CLEMSON, S.C. — Clemson coach Dabo Swinney said his No. 21 Tigers proved they can handle adversity. It was success they had a problem with the past month.
The Tigers (9-3) were one of college football’s surprise stories the first two months of the season as they followed their first losing season in 12 years with an 8-0 start in 2011. It was a run Clemson couldn’t sustain, though, losing three of its past four to finish the regular season.
“I think we did a poor job of handling success,” Swinney said Tuesday.
Clemson needs to get back on track in a hurry as the Tigers prepare to play for the Atlantic Coast Conference Championship against No. 5 Virginia Tech (11-1) on Saturday night in Charlotte, N.C.
Swinney remembered how he told his players in August to be prepared to deal with the praise and excitement that come from winning, sometimes more difficult to cope with than losing.
Turns out, Swinney was right.
He felt the Tigers let the accolades get the better of them down the stretch, leading to mistakes in execution and attention.
“We were not quite as focused, not quite as hungry, not quite as humble,” the coach said.
Still, everyone on the Tigers sure did enjoy the winning, including the coach.
Swinney was criticized for his postgame shriek of joy on ESPN when interviewed about Clemson’s 38-24 win over defending national champion Auburn.
There were Gatorade showers given Swinney at Lane Stadium after the Tigers’ 23-3 victory over the Hokies and in a come-from-behind win at Maryland.
Such celebrations, Swinney said, meant Clemson was winning.
Center Dalton Freeman said it’s hard to escape the attention and happy attitudes of fans and classmates.
“We’d never been 8-0 before. You try and tune it out, but it’s virtually impossible,” he said. “For us, it’s just about learning from our mistakes.”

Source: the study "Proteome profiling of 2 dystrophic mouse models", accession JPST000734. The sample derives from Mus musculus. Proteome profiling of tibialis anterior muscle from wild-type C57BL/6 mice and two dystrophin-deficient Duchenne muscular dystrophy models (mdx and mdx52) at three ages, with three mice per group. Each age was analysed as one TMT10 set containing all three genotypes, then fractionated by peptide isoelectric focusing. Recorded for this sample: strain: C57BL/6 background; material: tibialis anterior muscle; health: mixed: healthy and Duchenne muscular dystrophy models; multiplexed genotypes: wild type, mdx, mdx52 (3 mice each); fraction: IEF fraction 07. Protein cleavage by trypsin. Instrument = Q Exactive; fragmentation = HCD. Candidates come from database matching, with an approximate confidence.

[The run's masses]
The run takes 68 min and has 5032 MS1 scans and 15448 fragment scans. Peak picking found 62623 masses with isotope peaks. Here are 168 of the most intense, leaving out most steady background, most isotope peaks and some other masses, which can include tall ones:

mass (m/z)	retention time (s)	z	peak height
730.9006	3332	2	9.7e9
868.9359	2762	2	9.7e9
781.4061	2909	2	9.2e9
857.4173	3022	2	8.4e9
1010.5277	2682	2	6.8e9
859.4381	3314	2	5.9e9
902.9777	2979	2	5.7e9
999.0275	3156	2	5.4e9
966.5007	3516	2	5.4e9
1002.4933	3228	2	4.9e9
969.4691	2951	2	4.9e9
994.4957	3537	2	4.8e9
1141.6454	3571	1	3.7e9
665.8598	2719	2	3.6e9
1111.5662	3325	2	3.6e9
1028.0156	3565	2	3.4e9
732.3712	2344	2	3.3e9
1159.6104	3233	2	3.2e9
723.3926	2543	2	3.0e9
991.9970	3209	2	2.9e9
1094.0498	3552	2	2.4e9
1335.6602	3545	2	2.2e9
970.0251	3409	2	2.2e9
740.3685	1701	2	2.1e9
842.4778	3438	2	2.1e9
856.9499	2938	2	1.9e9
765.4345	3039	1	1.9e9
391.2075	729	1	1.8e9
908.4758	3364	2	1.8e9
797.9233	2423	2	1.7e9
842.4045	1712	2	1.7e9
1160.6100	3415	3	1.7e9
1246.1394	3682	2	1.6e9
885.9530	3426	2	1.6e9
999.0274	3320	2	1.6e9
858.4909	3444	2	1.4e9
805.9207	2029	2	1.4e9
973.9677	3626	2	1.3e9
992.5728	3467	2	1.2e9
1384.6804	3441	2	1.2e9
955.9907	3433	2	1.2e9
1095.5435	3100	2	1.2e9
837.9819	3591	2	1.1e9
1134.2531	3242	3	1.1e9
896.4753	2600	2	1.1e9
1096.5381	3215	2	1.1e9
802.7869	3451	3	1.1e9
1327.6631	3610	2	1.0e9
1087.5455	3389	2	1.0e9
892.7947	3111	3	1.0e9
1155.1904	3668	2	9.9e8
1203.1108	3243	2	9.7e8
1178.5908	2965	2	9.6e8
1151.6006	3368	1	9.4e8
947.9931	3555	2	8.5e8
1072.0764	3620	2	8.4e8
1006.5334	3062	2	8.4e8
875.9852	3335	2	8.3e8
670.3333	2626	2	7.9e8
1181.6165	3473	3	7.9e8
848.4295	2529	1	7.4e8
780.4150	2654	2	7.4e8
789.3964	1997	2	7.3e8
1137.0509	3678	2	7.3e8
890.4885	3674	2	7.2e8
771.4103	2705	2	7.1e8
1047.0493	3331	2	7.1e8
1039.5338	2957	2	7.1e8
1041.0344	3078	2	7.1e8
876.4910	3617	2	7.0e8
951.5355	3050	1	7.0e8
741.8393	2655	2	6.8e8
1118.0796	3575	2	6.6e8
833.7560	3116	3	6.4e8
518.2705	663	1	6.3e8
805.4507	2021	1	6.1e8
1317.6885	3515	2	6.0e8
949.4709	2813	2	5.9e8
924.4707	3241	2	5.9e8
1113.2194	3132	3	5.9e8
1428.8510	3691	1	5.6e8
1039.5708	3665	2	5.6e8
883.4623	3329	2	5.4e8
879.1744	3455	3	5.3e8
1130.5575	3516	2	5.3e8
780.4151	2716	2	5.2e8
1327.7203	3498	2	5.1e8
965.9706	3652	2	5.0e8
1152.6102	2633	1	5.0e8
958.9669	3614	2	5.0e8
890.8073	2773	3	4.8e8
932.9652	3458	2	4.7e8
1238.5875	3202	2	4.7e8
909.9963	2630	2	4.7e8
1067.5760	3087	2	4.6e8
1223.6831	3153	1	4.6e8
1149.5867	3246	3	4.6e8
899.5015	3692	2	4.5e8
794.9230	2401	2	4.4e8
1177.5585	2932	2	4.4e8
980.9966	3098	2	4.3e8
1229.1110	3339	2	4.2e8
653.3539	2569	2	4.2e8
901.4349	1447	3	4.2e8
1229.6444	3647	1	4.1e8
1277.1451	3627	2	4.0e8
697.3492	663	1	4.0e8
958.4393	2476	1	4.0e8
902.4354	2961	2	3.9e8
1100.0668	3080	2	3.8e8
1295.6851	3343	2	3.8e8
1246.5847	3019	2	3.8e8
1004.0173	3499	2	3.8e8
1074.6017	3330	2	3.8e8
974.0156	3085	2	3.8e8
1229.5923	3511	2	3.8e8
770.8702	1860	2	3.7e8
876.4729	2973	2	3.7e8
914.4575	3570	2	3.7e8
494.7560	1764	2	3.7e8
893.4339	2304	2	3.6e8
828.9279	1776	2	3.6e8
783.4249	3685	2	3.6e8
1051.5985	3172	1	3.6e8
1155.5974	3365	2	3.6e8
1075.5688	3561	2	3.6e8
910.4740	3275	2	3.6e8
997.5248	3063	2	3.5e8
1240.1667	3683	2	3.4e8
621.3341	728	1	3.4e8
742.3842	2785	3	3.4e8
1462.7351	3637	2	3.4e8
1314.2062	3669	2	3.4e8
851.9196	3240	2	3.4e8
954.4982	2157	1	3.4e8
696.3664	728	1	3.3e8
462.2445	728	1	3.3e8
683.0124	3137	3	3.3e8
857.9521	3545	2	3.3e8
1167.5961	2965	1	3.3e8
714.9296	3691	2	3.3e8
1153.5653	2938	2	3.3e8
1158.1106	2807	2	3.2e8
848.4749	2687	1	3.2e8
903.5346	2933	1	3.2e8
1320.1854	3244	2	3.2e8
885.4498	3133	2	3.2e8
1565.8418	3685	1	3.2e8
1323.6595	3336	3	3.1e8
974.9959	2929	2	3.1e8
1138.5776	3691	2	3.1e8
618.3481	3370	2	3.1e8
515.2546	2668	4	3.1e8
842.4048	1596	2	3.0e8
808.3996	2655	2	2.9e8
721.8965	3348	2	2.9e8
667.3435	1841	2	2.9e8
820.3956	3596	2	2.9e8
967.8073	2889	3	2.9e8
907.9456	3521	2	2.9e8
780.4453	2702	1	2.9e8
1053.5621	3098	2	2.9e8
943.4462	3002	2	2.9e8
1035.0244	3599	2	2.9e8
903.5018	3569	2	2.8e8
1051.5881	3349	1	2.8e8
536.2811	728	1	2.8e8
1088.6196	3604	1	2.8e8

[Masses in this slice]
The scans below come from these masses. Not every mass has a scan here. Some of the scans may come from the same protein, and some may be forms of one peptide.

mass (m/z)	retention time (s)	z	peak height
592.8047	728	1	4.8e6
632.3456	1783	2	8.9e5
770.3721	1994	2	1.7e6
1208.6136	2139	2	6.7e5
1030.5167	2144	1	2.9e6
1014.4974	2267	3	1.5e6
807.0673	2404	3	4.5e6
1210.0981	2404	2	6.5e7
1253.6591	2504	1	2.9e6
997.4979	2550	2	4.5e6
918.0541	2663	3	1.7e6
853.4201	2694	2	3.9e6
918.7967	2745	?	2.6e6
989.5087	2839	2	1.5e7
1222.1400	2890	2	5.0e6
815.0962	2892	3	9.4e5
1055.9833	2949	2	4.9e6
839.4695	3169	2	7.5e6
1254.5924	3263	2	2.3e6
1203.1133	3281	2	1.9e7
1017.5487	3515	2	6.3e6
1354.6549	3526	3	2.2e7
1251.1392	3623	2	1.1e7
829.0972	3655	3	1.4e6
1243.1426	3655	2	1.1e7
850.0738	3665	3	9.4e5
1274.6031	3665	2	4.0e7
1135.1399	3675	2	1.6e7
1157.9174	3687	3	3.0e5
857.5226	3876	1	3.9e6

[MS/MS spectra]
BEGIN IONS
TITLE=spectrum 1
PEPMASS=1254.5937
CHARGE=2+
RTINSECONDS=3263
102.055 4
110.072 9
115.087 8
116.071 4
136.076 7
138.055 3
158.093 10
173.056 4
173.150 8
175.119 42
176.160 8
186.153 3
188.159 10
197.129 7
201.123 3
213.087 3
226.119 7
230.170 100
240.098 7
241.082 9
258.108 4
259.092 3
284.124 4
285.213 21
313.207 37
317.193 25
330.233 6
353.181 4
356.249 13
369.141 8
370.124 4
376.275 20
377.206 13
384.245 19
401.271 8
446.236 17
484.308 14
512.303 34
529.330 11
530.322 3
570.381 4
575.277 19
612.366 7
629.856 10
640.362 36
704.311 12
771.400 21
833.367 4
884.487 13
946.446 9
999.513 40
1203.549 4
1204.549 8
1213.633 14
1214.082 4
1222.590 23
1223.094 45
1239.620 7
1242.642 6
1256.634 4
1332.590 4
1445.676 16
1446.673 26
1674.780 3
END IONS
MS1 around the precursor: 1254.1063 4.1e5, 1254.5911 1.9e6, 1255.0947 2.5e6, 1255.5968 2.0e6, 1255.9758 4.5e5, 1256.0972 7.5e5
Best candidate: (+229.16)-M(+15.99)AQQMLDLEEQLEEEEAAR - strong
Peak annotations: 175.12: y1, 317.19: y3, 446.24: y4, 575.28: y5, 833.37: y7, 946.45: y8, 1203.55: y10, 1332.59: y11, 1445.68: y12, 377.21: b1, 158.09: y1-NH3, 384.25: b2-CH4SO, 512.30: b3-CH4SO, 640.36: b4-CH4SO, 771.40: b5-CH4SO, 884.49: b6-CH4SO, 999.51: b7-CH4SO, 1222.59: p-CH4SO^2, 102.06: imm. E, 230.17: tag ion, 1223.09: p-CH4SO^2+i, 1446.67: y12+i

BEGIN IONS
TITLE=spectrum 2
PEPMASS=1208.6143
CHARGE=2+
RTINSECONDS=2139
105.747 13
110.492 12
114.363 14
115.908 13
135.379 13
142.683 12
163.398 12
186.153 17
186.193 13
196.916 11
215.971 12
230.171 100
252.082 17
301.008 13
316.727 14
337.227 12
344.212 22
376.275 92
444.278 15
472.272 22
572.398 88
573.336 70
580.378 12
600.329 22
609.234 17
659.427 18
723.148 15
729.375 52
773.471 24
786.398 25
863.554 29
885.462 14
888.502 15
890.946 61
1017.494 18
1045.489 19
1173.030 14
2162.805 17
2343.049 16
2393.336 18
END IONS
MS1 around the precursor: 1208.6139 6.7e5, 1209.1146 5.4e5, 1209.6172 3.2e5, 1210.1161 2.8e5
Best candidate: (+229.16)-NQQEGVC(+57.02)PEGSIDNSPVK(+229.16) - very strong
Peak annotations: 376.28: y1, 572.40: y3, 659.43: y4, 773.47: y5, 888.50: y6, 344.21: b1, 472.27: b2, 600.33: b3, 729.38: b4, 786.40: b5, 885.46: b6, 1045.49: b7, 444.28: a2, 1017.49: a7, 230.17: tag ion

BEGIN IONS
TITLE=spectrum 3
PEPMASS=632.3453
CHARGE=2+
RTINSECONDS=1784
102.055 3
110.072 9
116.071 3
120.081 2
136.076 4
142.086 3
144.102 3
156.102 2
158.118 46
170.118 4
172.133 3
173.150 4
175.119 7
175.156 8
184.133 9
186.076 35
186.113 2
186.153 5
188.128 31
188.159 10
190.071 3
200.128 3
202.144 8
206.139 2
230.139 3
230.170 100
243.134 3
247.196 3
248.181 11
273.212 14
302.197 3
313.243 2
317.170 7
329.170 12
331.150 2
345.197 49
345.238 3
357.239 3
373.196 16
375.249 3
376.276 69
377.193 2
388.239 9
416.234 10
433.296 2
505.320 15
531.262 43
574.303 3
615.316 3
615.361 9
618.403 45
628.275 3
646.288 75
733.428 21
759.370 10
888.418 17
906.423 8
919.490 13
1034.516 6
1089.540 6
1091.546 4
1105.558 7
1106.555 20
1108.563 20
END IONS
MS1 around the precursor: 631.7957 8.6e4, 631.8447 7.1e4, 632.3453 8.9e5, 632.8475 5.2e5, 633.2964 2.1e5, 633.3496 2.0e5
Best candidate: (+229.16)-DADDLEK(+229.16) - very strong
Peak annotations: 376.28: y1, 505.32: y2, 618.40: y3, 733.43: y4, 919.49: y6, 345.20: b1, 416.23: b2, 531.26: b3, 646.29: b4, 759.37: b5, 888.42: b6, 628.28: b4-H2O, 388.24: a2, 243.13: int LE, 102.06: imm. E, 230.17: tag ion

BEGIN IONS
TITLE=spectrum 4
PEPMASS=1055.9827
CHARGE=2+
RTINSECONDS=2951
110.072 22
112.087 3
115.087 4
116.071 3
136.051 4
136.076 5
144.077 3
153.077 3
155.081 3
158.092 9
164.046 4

And there were plenty of them the past few weeks. An offense that looked unstoppable as it averaged nearly 500 yards and more than 40 points a game the first eight games turned tentative and error-prone after that.
The Tigers had committed 12 turnovers the past four games, double its total of six for the first two months of the season. They’ve averaged 18 points a game, less than half their production in their hot start. Quarterback Tajh Boyd threw 24 touchdowns and three interceptions in the 8-0 run.
That’s turned around, like everything else on the Tigers offense, too, with four TD passes and seven interceptions the past four games.
“We were having a lot of fun proving people wrong,” Boyd said. “And then it got to the point where we started to get high rankings and everything. We got complacent a little bit. We started to think us having a tiger paw on our helmet was going to guarantee us a win. It definitely didn’t work out that way.”
That was evident again last Saturday when Clemson got very little going in a 34-13 loss to its rival, No. 14 South Carolina. The offense had six three-and-out series, while the defense gave up 210 yards rushing to the Gamecocks.
“We have four practices left,” first-year offensive coordinator Chad Morris said. “We have to get it back and we’re going to get it back.”